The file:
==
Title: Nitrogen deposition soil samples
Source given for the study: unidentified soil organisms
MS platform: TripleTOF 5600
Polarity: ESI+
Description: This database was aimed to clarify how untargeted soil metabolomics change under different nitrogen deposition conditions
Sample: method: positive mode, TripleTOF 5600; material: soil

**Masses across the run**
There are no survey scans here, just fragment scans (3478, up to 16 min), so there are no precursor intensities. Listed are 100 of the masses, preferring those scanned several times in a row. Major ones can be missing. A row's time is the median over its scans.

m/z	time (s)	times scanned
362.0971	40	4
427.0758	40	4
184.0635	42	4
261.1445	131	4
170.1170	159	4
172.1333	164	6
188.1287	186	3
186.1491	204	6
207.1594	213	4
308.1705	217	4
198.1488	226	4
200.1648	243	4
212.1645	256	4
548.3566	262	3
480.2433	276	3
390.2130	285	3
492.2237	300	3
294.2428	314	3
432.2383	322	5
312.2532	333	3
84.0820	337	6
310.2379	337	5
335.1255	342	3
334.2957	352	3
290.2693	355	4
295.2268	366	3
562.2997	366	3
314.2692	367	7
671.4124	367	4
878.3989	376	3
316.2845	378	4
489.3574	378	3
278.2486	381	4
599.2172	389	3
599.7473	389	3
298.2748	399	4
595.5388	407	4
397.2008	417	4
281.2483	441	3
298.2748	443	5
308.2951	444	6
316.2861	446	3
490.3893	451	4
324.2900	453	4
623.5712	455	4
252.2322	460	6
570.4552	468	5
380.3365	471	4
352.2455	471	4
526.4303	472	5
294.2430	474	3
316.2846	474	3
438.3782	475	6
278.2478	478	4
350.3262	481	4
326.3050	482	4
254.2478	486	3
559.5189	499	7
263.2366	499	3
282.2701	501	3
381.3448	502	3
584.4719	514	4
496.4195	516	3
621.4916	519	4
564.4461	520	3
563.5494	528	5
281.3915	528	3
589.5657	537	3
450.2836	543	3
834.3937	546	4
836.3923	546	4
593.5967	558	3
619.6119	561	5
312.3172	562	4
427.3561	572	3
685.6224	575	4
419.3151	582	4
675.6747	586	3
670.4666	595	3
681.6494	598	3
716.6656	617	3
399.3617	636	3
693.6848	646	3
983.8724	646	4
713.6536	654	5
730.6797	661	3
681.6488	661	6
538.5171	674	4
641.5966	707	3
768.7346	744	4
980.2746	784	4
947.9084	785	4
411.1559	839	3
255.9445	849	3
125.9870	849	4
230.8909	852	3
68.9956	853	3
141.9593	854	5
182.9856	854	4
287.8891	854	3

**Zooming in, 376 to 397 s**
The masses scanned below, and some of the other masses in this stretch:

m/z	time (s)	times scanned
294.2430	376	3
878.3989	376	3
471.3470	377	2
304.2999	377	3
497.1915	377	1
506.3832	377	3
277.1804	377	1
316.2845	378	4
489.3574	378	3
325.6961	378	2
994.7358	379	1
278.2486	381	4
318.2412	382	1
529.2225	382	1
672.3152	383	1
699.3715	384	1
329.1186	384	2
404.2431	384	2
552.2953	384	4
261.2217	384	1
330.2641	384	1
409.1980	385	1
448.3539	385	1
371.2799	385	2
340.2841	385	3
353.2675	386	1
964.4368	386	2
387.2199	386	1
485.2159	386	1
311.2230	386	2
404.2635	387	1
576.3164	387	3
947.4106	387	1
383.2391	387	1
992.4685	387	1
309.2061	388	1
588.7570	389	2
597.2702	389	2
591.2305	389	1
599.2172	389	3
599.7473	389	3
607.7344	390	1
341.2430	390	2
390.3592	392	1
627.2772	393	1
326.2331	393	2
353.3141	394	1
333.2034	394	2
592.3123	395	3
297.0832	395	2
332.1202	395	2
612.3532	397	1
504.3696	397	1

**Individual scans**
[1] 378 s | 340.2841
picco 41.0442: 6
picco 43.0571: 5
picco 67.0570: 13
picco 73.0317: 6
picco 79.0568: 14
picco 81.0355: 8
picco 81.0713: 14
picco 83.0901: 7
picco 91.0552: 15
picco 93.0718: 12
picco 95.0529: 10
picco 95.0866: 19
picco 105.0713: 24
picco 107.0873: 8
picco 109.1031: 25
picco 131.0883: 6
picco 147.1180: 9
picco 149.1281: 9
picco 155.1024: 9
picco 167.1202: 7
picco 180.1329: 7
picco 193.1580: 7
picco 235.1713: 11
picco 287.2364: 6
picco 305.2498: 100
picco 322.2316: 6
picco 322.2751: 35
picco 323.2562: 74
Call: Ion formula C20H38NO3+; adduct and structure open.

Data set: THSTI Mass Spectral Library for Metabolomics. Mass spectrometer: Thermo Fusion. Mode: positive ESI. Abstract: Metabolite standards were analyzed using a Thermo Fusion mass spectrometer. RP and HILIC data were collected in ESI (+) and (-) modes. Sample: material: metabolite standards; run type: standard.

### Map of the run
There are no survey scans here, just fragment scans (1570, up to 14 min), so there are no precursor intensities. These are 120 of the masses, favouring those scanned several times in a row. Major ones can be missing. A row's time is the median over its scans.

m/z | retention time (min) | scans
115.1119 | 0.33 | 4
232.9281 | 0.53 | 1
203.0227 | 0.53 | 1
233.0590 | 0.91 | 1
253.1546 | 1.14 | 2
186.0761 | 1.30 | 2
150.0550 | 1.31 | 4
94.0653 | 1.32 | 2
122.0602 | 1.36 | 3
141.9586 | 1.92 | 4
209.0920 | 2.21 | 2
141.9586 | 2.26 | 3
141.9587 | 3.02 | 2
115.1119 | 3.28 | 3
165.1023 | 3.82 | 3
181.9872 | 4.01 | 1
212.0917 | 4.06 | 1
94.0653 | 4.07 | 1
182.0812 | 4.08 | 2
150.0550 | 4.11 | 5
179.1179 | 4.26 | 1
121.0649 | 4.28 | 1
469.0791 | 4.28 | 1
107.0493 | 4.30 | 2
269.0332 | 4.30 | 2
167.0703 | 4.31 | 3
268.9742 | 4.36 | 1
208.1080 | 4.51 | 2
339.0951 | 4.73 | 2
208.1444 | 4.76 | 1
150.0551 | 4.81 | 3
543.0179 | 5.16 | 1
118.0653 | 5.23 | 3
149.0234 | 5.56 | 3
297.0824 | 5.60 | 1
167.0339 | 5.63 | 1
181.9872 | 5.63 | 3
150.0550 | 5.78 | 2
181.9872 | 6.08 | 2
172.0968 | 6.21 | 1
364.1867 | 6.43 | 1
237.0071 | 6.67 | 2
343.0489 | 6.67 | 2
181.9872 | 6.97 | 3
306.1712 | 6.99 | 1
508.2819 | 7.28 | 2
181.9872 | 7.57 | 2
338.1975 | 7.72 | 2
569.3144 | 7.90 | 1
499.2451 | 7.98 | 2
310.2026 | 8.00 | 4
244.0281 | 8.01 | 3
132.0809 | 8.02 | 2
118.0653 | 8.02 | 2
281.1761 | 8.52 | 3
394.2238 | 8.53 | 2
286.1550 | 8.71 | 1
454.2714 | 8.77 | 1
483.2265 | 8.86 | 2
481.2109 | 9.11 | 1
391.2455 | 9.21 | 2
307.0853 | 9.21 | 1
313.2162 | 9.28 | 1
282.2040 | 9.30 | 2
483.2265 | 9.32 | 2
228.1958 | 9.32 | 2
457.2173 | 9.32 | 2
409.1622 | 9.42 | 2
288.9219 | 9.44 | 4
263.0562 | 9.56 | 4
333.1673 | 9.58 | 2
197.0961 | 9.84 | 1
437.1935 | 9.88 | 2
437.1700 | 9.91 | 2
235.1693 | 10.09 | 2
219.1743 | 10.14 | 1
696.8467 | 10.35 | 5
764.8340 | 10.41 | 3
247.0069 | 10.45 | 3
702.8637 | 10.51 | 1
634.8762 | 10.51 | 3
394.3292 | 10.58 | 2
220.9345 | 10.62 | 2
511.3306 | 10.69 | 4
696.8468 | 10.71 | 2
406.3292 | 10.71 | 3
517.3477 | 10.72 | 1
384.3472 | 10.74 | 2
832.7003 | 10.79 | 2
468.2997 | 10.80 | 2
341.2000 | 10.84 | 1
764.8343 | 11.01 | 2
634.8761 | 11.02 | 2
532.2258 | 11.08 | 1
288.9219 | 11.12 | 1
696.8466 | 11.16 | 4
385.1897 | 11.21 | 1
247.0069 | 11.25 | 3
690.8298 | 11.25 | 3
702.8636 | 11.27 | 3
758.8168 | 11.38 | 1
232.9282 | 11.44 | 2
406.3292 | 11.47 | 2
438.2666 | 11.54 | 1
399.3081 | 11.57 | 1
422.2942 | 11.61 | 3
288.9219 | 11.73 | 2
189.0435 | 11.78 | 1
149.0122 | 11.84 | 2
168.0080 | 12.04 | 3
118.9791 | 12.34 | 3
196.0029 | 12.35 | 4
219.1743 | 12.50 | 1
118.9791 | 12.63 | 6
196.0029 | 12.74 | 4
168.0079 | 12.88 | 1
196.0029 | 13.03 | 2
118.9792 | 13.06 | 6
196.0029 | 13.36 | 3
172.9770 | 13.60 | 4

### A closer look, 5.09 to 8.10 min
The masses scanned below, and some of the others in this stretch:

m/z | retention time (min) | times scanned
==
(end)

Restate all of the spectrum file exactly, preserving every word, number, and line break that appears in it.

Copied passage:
Title: Nitrogen deposition soil samples
Source given for the study: unidentified soil organisms
MS platform: TripleTOF 5600
Polarity: ESI+
Description: This database was aimed to clarify how untargeted soil metabolomics change under different nitrogen deposition conditions
Sample: method: positive mode, TripleTOF 5600; material: soil

**Masses across the run**
There are no survey scans here, just fragment scans (3478, up to 16 min), so there are no precursor intensities. Listed are 100 of the masses, preferring those scanned several times in a row. Major ones can be missing. A row's time is the median over its scans.

m/z	time (s)	times scanned
362.0971	40	4
427.0758	40	4
184.0635	42	4
261.1445	131	4
170.1170	159	4
172.1333	164	6
188.1287	186	3
186.1491	204	6
207.1594	213	4
308.1705	217	4
198.1488	226	4
200.1648	243	4
212.1645	256	4
548.3566	262	3
480.2433	276	3
390.2130	285	3
492.2237	300	3
294.2428	314	3
432.2383	322	5
312.2532	333	3
84.0820	337	6
310.2379	337	5
335.1255	342	3
334.2957	352	3
290.2693	355	4
295.2268	366	3
562.2997	366	3
314.2692	367	7
671.4124	367	4
878.3989	376	3
316.2845	378	4
489.3574	378	3
278.2486	381	4
599.2172	389	3
599.7473	389	3
298.2748	399	4
595.5388	407	4
397.2008	417	4
281.2483	441	3
298.2748	443	5
308.2951	444	6
316.2861	446	3
490.3893	451	4
324.2900	453	4
623.5712	455	4
252.2322	460	6
570.4552	468	5
380.3365	471	4
352.2455	471	4
526.4303	472	5
294.2430	474	3
316.2846	474	3
438.3782	475	6
278.2478	478	4
350.3262	481	4
326.3050	482	4
254.2478	486	3
559.5189	499	7
263.2366	499	3
282.2701	501	3
381.3448	502	3
584.4719	514	4
496.4195	516	3
621.4916	519	4
564.4461	520	3
563.5494	528	5
281.3915	528	3
589.5657	537	3
450.2836	543	3
834.3937	546	4
836.3923	546	4
593.5967	558	3
619.6119	561	5
312.3172	562	4
427.3561	572	3
685.6224	575	4
419.3151	582	4
675.6747	586	3
670.4666	595	3
681.6494	598	3
716.6656	617	3
399.3617	636	3
693.6848	646	3
983.8724	646	4
713.6536	654	5
730.6797	661	3
681.6488	661	6
538.5171	674	4
641.5966	707	3
768.7346	744	4
980.2746	784	4
947.9084	785	4
411.1559	839	3
255.9445	849	3
125.9870	849	4
230.8909	852	3
68.9956	853	3
141.9593	854	5
182.9856	854	4
287.8891	854	3

**Zooming in, 376 to 397 s**
The masses scanned below, and some of the other masses in this stretch:

m/z	time (s)	times scanned
294.2430	376	3
878.3989	376	3
471.3470	377	2
304.2999	377	3
497.1915	377	1
506.3832	377	3
277.1804	377	1
316.2845	378	4
489.3574	378	3
325.6961	378	2
994.7358	379	1
278.2486	381	4
318.2412	382	1
529.2225	382	1
672.3152	383	1
699.3715	384	1
329.1186	384	2
404.2431	384	2
552.2953	384	4
261.2217	384	1
330.2641	384	1
409.1980	385	1
448.3539	385	1
371.2799	385	2
340.2841	385	3
353.2675	386	1
964.4368	386	2
387.2199	386	1
485.2159	386	1
311.2230	386	2
404.2635	387	1
576.3164	387	3
947.4106	387	1
383.2391	387	1
992.4685	387	1
309.2061	388	1
588.7570	389	2
597.2702	389	2
591.2305	389	1
599.2172	389	3
599.7473	389	3
607.7344	390	1
341.2430	390	2
390.3592	392	1
627.2772	393	1
326.2331	393	2
353.3141	394	1
333.2034	394	2
592.3123	395	3
297.0832	395	2
332.1202	395	2
612.3532	397	1
504.3696	397	1

**Individual scans**
[1] 378 s | 340.2841
picco 41.0442: 6
picco 43.0571: 5
picco 67.0570: 13
picco 73.0317: 6
picco 79.0568: 14
picco 81.0355: 8
picco 81.0713: 14
picco 83.0901: 7
picco 91.0552: 15
picco 93.0718: 12
picco 95.0529: 10
picco 95.0866: 19
picco 105.0713: 24
picco 107.0873: 8
picco 109.1031: 25
picco 131.0883: 6
picco 147.1180: 9
picco 149.1281: 9
picco 155.1024: 9
picco 167.1202: 7
picco 180.1329: 7
picco 193.1580: 7
picco 235.1713: 11
picco 287.2364: 6
picco 305.2498: 100
picco 322.2316: 6
picco 322.2751: 35
picco 323.2562: 74
Call: Ion formula C20H38NO3+; adduct and structure open.

Data set: THSTI Mass Spectral Library for Metabolomics. Mass spectrometer: Thermo Fusion. Mode: positive ESI. Abstract: Metabolite standards were analyzed using a Thermo Fusion mass spectrometer. RP and HILIC data were collected in ESI (+) and (-) modes. Sample: material: metabolite standards; run type: standard.

### Map of the run
There are no survey scans here, just fragment scans (1570, up to 14 min), so there are no precursor intensities. These are 120 of the masses, favouring those scanned several times in a row. Major ones can be missing. A row's time is the median over its scans.

m/z | retention time (min) | scans
115.1119 | 0.33 | 4
232.9281 | 0.53 | 1
203.0227 | 0.53 | 1
233.0590 | 0.91 | 1
253.1546 | 1.14 | 2
186.0761 | 1.30 | 2
150.0550 | 1.31 | 4
94.0653 | 1.32 | 2
122.0602 | 1.36 | 3
141.9586 | 1.92 | 4
209.0920 | 2.21 | 2
141.9586 | 2.26 | 3
141.9587 | 3.02 | 2
115.1119 | 3.28 | 3
165.1023 | 3.82 | 3
181.9872 | 4.01 | 1
212.0917 | 4.06 | 1
94.0653 | 4.07 | 1
182.0812 | 4.08 | 2
150.0550 | 4.11 | 5
179.1179 | 4.26 | 1
121.0649 | 4.28 | 1
469.0791 | 4.28 | 1
107.0493 | 4.30 | 2
269.0332 | 4.30 | 2
167.0703 | 4.31 | 3
268.9742 | 4.36 | 1
208.1080 | 4.51 | 2
339.0951 | 4.73 | 2
208.1444 | 4.76 | 1
150.0551 | 4.81 | 3
543.0179 | 5.16 | 1
118.0653 | 5.23 | 3
149.0234 | 5.56 | 3
297.0824 | 5.60 | 1
167.0339 | 5.63 | 1
181.9872 | 5.63 | 3
150.0550 | 5.78 | 2
181.9872 | 6.08 | 2
172.0968 | 6.21 | 1
364.1867 | 6.43 | 1
237.0071 | 6.67 | 2
343.0489 | 6.67 | 2
181.9872 | 6.97 | 3
306.1712 | 6.99 | 1
508.2819 | 7.28 | 2
181.9872 | 7.57 | 2
338.1975 | 7.72 | 2
569.3144 | 7.90 | 1
499.2451 | 7.98 | 2
310.2026 | 8.00 | 4
244.0281 | 8.01 | 3
132.0809 | 8.02 | 2
118.0653 | 8.02 | 2
281.1761 | 8.52 | 3
394.2238 | 8.53 | 2
286.1550 | 8.71 | 1
454.2714 | 8.77 | 1
483.2265 | 8.86 | 2
481.2109 | 9.11 | 1
391.2455 | 9.21 | 2
307.0853 | 9.21 | 1
313.2162 | 9.28 | 1
282.2040 | 9.30 | 2
483.2265 | 9.32 | 2
228.1958 | 9.32 | 2
457.2173 | 9.32 | 2
409.1622 | 9.42 | 2
288.9219 | 9.44 | 4
263.0562 | 9.56 | 4
333.1673 | 9.58 | 2
197.0961 | 9.84 | 1
437.1935 | 9.88 | 2
437.1700 | 9.91 | 2
235.1693 | 10.09 | 2
219.1743 | 10.14 | 1
696.8467 | 10.35 | 5
764.8340 | 10.41 | 3
247.0069 | 10.45 | 3
702.8637 | 10.51 | 1
634.8762 | 10.51 | 3
394.3292 | 10.58 | 2
220.9345 | 10.62 | 2
511.3306 | 10.69 | 4
696.8468 | 10.71 | 2
406.3292 | 10.71 | 3
517.3477 | 10.72 | 1
384.3472 | 10.74 | 2
832.7003 | 10.79 | 2
468.2997 | 10.80 | 2
341.2000 | 10.84 | 1
764.8343 | 11.01 | 2
634.8761 | 11.02 | 2
532.2258 | 11.08 | 1
288.9219 | 11.12 | 1
696.8466 | 11.16 | 4
385.1897 | 11.21 | 1
247.0069 | 11.25 | 3
690.8298 | 11.25 | 3
702.8636 | 11.27 | 3
758.8168 | 11.38 | 1
232.9282 | 11.44 | 2
406.3292 | 11.47 | 2
438.2666 | 11.54 | 1
399.3081 | 11.57 | 1
422.2942 | 11.61 | 3
288.9219 | 11.73 | 2
189.0435 | 11.78 | 1
149.0122 | 11.84 | 2
168.0080 | 12.04 | 3
118.9791 | 12.34 | 3
196.0029 | 12.35 | 4
219.1743 | 12.50 | 1
118.9791 | 12.63 | 6
196.0029 | 12.74 | 4
168.0079 | 12.88 | 1
196.0029 | 13.03 | 2
118.9792 | 13.06 | 6
196.0029 | 13.36 | 3
172.9770 | 13.60 | 4

### A closer look, 5.09 to 8.10 min
The masses scanned below, and some of the others in this stretch:

m/z | retention time (min) | times scanned